Lorraine's note: If you're in Winter just now your butter might not soften enough at room temperature, which leads to lumps forming in the buttercream. Male sure the butter is of a very soft texture I.e. running a knife through it will provide little resistance, before you try to beat it into the chocolate mixture. Also, if you beat the butter in while the chocolate mixture is hot you'll end up with more of a ganache than a buttercream!

Directions for the caramel topping:

1.Choose the best-looking cake layer for the caramel top. To make the caramel topping: Line a jellyroll pan with parchment paper and butter the paper. Place the reserved cake layer on the paper. Score the cake into 12 equal wedges. Lightly oil a thin, sharp knife and an offset metal spatula.
2.Stir the sugar, water and lemon juice in a small saucepan. Bring to a boil over a medium heat, stirring often to dissolve the sugar. Once dissolved into a smooth syrup, turn the heat up to high and boil without stirring, swirling the pan by the handle occasionally and washing down any sugar crystals on the sides of the pan with a wet brush until the syrup has turned into an amber-coloured caramel.
3.The top layer is perhaps the hardest part of the whole cake so make sure you have a oiled, hot offset spatula ready. I also find it helps if the cake layer hasn't just been taken out of the refrigerator. I made mine ahead of time and the cake layer was cold and the toffee set very, very quickly—too quickly for me to spread it. Immediately pour all of the hot caramel over the cake layer. You will have some leftover most probably but more is better than less and you can always make nice toffee pattern using the extra to decorate. Using the offset spatula, quickly spread the caramel evenly to the edge of the cake layer. Let cool until beginning to set, about 30 seconds. Using the tip of the hot oiled knife (keep re-oiling this with a pastry brush between cutting), cut through the scored marks to divide the caramel layer into 12 equal wedges. Cool another minute or so, then use the edge of the knife to completely cut and separate the wedges using one firm slice movement (rather than rocking back and forth which may produce toffee strands). Cool completely.

Angela's note: I recommend cutting, rather than scoring, the cake layer into wedges before covering in caramel (reform them into a round). If you have an 8” silicon round form, then I highly recommend placing the wedges in that for easy removal later and it also ensures that the caramel stays on the cake layer. Once set, use a very sharp knife to separate the wedges.

Assembling the Dobos

1.Divide the buttercream into six equal parts.
2.Place a dab of chocolate buttercream on the middle of a 7 1/2” cardboard round and top with one cake layer. Spread the layer with one part of the chocolate icing. Repeat with 4 more cake layers. Spread the remaining icing on the sides of the cake.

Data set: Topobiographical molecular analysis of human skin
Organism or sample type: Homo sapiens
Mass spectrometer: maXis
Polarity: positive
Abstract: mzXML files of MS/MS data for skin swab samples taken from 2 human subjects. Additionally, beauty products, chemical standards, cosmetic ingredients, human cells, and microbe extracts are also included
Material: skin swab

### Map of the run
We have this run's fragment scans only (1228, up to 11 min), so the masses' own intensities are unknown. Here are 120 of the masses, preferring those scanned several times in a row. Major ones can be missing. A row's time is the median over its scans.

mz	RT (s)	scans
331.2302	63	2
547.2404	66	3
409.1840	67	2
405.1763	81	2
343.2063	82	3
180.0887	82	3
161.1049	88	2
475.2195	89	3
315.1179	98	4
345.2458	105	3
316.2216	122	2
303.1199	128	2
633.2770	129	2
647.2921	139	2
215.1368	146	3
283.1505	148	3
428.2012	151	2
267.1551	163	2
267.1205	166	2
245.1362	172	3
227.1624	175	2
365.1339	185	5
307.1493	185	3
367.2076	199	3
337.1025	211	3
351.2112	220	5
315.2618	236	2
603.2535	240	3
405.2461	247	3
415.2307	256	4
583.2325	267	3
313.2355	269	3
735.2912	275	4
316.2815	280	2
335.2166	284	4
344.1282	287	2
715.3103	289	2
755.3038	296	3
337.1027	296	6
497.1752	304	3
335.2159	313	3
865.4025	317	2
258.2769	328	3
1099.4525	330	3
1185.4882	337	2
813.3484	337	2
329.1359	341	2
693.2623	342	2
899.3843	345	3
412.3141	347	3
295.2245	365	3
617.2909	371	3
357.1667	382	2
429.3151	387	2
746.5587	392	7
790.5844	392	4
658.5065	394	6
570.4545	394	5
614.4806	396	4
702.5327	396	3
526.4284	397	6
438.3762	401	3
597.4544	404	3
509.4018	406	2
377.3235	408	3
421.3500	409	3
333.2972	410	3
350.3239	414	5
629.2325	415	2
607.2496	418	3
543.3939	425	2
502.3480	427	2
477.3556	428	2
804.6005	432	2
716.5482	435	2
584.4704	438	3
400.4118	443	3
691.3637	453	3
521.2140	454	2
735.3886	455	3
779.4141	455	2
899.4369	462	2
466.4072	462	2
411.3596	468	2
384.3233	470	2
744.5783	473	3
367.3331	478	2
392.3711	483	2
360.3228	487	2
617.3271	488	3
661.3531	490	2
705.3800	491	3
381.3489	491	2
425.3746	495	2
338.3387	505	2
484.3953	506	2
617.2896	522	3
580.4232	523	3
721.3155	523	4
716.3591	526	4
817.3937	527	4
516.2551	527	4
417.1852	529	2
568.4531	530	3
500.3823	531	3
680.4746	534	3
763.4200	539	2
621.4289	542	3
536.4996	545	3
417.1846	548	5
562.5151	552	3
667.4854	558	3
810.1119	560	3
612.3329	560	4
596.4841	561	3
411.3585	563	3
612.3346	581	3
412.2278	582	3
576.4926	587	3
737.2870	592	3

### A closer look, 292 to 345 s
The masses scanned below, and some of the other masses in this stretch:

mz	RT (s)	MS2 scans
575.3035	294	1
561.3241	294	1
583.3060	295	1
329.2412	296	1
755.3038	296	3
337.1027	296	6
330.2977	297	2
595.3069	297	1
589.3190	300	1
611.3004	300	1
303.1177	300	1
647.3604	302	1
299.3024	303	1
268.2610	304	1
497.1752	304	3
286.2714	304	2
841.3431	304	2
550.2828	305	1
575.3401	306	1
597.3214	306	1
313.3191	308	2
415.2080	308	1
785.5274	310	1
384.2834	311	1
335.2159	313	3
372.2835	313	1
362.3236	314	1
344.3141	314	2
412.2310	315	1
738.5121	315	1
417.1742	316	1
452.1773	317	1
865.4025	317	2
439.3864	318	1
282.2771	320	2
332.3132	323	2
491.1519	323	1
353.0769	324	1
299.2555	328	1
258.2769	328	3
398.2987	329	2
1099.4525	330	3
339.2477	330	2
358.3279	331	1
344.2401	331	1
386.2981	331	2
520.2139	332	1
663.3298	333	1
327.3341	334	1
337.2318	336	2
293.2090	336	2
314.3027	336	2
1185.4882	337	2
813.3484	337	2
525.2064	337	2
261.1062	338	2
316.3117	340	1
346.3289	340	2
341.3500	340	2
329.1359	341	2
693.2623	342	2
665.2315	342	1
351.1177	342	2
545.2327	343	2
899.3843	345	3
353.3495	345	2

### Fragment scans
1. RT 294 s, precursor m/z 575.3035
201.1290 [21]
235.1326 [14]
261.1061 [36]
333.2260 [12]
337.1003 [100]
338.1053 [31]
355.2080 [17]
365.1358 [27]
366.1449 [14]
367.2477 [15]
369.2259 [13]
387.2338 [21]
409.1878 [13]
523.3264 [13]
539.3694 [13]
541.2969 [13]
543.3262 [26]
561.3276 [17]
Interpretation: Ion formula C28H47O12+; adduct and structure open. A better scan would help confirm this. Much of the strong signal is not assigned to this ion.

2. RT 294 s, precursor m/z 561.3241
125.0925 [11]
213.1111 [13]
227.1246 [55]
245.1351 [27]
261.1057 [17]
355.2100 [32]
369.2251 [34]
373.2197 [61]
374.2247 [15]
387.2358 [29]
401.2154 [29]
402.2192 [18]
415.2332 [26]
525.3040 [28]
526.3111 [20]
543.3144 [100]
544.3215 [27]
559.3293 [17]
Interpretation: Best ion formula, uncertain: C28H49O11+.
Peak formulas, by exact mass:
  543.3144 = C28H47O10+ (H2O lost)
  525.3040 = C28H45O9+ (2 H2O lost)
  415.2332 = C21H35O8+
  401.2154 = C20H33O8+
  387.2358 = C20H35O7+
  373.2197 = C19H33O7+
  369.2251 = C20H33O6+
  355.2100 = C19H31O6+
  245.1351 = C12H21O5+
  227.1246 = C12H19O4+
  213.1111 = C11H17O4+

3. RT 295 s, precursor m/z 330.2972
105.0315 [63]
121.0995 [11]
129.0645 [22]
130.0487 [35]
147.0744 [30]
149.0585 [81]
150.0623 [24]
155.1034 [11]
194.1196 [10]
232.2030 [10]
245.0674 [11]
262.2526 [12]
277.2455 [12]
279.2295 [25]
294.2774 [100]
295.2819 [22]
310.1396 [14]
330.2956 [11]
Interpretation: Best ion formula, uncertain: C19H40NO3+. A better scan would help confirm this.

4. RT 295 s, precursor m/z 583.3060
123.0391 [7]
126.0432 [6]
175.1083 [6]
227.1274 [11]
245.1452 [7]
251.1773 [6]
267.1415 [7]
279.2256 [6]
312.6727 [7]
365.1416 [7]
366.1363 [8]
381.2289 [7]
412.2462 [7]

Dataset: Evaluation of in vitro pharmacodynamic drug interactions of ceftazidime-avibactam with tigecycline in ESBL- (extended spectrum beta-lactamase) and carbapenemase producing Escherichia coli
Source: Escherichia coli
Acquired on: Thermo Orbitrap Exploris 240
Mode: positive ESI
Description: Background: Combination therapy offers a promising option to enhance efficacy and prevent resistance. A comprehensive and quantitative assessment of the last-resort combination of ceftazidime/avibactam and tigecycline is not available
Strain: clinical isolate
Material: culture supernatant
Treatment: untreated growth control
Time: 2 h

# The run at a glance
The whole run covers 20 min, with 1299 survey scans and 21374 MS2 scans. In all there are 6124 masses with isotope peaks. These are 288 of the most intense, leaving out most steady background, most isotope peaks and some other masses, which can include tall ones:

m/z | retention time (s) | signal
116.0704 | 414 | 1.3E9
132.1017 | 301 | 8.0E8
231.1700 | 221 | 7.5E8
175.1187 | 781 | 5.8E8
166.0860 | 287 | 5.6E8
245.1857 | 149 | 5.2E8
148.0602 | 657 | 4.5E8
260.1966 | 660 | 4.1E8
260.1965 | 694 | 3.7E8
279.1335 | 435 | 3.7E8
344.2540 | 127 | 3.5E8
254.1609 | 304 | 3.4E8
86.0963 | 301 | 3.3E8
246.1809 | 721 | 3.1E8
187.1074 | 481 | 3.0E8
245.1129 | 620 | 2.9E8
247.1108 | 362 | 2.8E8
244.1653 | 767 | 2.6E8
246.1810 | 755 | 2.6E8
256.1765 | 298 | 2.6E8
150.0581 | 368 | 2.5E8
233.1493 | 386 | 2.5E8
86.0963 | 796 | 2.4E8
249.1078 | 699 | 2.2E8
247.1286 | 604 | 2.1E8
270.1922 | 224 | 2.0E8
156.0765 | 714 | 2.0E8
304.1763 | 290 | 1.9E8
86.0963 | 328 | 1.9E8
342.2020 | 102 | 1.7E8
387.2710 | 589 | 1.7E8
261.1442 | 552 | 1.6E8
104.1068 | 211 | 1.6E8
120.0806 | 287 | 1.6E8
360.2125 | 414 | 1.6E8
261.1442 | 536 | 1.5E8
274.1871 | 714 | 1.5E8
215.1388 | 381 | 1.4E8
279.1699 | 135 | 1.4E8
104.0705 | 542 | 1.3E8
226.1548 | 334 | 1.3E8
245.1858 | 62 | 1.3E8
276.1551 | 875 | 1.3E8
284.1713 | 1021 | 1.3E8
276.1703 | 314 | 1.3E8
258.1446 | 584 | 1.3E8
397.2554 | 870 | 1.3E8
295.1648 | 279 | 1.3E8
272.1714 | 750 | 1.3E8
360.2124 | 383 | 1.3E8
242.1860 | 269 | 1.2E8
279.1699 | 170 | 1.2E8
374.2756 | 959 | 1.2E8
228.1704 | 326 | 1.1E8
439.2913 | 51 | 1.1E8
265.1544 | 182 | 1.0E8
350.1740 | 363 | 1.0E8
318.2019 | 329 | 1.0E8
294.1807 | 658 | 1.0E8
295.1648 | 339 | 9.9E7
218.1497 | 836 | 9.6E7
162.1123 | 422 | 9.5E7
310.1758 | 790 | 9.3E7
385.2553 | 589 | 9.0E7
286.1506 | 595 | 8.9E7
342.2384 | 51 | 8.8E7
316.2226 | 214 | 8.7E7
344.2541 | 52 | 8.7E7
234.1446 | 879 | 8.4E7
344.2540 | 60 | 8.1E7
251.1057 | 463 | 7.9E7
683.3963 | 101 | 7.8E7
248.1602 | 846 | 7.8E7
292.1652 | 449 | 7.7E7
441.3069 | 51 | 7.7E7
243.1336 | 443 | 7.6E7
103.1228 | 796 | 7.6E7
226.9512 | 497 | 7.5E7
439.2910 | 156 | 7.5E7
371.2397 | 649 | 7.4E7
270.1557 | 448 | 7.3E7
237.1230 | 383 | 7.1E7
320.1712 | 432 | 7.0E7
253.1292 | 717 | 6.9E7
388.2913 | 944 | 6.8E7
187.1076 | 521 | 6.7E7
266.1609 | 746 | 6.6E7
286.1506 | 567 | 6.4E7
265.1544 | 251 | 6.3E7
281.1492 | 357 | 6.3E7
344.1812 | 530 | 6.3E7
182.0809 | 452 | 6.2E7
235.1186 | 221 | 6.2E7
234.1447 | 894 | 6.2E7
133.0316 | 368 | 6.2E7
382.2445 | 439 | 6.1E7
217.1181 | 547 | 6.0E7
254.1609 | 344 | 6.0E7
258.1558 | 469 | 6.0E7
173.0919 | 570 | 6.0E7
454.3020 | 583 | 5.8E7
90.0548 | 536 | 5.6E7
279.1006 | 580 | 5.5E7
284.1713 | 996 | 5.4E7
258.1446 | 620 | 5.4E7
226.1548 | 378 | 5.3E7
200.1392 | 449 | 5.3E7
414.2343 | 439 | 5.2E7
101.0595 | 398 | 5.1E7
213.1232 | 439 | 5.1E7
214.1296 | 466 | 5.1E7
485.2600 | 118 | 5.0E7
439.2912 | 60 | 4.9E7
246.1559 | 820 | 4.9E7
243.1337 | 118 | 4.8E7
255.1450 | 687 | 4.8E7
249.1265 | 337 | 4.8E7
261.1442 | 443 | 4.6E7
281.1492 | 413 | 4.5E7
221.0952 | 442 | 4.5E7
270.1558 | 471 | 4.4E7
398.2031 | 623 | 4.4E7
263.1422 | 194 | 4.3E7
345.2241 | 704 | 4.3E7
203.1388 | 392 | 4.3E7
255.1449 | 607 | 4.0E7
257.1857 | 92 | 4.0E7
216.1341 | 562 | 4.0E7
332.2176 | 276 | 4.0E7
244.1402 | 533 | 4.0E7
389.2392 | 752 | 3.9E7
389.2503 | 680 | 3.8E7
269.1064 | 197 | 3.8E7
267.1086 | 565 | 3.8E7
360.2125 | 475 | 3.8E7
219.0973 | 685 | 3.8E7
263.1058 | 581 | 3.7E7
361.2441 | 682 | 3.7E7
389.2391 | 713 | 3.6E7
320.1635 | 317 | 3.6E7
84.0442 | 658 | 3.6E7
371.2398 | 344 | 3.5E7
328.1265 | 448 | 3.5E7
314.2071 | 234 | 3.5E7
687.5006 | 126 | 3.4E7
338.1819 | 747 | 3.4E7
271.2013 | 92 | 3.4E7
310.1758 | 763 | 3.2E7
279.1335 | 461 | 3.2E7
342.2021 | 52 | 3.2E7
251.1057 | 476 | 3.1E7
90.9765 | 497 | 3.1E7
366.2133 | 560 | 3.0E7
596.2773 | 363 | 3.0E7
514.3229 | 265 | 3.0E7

3.Optional: press the finely chopped hazelnuts onto the sides of the cake.
4.Propping a hazelnut under each wedge so that it sits at an angle, arrange the wedges on top of the cake in a spoke pattern. If you have any leftover buttercream, you can pipe rosettes under each hazelnut or a large rosette in the centre of the cake. Refrigerate the cake under a cake dome until the icing is set, about 2 hours. Let slices come to room temperature for the best possible flavour


Storage

I (Angela) am quite happy to store this cake at room temperature under a glass dome, but your mileage may vary. If you do decide to chill it, then I would advise also using a glass dome if you have done. I should also note that the cake will cut more cleanly when chilled.

Variations

Shape: The traditional shape of a Dobos Torta is a circular cake, but you can vary the shape and size if you want. Sherry Yard in Desserts By The Yard makes a skyscraper Dobos by cutting a full-size cake into four wedges and stacking them to create a tall, sail-shaped cake. Mini Dobos would be very cute, and you could perch a little disc of caramel on top.

Flavour: While we both love the dark chocolate buttercream and this is traditional, we think it would be fun to see what fun buttercreams you all come up with! So, go wild! Or, you could brush each layer with a flavoured syrup if you just want a hint of a second flavour. Cointreau syrup would be divine!

Nuts: These are optional for decoration, so no worries if you're allergic to them. If you don't like hazelnuts, then substitute for another variety that you like.

Egg concerns

The cooking process for the buttercream will produce lightly cooked eggs. If you fall into a vulnerable health group then you may wish to use an egg-less buttercream.

ღ♥ღ Hello every body ღ♥ღ

i hope to spend good time with my blog